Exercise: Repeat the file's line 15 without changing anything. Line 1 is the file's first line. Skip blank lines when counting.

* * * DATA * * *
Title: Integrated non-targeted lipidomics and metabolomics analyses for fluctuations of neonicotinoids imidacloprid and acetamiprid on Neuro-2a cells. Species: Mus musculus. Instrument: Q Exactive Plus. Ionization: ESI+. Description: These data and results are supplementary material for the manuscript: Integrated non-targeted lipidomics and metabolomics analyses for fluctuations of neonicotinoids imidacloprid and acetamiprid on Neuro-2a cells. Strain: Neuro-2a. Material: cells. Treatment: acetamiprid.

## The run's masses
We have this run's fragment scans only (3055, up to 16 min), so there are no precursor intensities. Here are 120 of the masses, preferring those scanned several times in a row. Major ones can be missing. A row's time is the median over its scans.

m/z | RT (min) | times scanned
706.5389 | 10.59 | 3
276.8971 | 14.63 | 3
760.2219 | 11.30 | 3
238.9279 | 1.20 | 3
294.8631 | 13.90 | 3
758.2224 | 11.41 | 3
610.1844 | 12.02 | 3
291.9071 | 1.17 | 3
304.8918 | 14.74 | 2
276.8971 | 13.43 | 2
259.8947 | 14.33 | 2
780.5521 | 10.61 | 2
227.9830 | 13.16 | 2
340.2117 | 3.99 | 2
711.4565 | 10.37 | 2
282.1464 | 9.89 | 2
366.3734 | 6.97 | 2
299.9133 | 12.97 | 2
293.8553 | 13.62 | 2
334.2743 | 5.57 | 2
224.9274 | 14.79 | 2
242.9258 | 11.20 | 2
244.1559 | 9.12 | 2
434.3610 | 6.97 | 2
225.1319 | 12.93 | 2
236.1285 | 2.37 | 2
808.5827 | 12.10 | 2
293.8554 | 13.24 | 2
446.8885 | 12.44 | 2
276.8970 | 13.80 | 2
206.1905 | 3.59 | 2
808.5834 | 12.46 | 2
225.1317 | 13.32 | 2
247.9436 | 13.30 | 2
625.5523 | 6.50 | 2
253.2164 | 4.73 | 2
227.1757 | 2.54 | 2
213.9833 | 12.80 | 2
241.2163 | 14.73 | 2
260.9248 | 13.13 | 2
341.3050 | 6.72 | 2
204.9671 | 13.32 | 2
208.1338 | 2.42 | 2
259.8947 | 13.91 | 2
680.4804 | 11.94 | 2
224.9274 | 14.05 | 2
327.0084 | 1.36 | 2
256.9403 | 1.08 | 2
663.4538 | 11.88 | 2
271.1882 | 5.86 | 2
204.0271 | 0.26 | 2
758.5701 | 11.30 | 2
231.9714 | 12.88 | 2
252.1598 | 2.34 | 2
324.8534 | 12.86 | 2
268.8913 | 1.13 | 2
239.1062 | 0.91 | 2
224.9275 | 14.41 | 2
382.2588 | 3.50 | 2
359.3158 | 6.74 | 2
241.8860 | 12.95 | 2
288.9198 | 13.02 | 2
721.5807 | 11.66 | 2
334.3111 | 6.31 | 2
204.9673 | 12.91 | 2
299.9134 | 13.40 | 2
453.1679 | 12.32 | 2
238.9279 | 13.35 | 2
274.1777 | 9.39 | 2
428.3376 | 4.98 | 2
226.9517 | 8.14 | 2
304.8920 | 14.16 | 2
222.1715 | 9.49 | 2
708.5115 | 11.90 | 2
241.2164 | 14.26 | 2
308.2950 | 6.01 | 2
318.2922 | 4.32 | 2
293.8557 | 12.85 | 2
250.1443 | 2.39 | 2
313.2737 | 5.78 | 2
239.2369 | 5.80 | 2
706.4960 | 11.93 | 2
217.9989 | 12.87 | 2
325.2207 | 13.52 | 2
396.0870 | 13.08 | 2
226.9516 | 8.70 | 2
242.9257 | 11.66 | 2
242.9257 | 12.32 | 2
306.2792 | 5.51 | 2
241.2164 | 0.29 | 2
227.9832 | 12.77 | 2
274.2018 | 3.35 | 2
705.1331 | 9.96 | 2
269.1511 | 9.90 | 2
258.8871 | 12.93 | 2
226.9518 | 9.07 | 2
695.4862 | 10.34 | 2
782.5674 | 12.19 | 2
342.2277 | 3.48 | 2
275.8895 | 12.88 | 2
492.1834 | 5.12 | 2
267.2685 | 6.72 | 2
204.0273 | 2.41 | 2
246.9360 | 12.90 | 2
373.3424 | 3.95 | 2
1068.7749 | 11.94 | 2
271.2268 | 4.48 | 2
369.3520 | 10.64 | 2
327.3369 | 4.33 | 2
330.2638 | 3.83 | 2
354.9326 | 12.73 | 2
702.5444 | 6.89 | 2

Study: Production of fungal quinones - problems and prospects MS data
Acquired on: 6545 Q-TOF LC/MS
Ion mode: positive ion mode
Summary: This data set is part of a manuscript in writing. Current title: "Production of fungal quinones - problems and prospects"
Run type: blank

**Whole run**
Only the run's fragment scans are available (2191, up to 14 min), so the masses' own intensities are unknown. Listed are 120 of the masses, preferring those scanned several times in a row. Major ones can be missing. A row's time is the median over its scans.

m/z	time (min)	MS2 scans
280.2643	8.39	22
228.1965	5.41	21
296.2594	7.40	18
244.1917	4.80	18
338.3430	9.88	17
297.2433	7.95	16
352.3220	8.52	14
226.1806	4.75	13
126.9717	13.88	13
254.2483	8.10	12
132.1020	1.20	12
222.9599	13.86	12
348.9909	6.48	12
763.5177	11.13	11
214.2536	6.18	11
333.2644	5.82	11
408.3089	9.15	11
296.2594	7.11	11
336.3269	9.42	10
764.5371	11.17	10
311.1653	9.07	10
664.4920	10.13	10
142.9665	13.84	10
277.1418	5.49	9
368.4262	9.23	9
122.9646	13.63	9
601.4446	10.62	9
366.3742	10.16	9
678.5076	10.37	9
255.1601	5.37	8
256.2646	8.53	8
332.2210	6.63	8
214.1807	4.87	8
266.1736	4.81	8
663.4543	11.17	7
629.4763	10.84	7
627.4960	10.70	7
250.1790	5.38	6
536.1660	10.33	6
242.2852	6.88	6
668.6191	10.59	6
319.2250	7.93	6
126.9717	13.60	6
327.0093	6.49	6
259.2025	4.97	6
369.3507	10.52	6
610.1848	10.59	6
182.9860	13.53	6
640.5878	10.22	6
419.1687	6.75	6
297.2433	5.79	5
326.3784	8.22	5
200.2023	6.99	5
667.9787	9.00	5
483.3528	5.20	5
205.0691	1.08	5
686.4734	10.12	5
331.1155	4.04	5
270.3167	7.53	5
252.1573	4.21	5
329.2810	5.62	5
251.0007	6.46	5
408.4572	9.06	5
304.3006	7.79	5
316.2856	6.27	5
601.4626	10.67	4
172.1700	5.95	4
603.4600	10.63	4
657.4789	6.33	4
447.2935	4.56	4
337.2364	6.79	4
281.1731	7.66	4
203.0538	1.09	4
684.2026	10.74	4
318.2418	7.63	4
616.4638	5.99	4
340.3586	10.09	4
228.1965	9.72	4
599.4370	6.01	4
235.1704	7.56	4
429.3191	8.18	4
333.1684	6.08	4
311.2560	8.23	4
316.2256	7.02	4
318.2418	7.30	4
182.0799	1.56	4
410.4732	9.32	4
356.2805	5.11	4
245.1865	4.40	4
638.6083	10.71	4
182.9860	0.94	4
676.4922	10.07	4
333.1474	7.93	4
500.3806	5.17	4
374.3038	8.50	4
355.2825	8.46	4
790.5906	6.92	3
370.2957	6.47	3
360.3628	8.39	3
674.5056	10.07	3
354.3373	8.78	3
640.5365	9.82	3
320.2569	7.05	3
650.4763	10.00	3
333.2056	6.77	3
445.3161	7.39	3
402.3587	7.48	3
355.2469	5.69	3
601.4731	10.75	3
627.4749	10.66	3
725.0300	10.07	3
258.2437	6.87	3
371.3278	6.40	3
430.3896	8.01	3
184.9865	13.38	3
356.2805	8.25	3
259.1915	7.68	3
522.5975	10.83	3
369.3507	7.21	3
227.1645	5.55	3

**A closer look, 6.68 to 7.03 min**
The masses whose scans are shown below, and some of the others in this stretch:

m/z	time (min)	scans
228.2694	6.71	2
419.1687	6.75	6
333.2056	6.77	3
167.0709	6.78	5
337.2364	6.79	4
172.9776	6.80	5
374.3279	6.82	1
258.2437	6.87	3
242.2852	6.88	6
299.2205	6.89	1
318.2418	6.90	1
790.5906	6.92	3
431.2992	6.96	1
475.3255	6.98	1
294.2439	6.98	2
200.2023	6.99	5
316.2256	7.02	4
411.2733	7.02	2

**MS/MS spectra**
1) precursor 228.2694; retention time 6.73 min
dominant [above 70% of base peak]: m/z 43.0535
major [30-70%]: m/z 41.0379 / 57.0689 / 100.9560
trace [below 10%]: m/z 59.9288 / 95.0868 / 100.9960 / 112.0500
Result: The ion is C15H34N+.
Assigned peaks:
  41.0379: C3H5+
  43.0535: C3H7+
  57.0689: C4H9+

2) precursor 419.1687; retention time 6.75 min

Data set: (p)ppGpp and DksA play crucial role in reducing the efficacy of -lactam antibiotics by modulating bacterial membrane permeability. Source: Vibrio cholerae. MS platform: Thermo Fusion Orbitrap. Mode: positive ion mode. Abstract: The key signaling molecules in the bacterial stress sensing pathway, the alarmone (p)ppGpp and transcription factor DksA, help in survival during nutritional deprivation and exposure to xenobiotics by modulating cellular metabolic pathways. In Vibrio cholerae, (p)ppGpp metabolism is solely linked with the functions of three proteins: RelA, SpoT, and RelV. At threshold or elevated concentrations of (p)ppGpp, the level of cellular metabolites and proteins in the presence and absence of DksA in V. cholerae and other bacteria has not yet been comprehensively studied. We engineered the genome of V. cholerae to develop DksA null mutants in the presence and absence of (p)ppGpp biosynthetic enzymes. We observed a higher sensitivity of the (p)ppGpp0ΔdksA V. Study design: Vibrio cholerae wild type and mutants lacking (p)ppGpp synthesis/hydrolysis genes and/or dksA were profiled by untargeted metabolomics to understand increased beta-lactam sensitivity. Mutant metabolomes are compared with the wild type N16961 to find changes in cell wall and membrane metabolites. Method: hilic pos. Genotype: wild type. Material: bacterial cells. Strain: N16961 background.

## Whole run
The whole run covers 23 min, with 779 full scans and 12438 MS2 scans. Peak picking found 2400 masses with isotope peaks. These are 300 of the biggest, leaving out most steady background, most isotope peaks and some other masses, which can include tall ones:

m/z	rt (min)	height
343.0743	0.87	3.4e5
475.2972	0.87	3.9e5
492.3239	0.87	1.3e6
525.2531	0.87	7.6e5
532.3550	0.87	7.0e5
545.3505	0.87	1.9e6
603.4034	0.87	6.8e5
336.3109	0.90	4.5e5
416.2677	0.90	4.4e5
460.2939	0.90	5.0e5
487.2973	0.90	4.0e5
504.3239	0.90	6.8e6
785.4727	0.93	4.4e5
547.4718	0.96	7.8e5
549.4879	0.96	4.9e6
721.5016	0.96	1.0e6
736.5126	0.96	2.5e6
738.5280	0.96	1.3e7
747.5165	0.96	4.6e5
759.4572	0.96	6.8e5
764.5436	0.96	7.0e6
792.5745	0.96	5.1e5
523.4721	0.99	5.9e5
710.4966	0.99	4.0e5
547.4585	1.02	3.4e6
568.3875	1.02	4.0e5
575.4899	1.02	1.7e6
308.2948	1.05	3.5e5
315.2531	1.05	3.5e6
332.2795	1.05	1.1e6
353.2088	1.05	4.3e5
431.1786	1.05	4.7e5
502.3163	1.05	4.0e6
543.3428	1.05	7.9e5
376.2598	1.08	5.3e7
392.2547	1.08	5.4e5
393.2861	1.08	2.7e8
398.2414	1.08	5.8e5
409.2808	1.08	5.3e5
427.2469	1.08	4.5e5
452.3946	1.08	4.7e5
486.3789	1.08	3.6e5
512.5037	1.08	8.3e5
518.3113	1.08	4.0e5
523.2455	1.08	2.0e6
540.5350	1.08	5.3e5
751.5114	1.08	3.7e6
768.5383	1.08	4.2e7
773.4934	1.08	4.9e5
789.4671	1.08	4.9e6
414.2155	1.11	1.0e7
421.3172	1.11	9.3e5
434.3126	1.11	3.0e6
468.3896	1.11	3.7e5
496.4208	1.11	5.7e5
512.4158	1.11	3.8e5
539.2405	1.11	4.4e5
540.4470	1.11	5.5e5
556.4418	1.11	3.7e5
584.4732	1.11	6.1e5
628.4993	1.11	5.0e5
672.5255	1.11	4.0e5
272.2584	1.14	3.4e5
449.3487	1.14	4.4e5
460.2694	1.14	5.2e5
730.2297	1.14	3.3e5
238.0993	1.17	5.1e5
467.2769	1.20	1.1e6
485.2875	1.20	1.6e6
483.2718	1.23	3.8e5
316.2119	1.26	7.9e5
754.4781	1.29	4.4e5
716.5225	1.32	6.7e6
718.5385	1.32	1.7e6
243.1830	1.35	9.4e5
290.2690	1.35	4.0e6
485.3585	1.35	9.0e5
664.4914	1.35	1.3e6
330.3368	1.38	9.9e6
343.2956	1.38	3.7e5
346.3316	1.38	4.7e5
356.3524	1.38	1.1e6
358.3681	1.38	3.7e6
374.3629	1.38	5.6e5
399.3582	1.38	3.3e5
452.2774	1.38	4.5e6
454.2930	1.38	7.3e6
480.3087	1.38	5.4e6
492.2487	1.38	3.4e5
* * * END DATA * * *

259.8947 | 14.33 | 2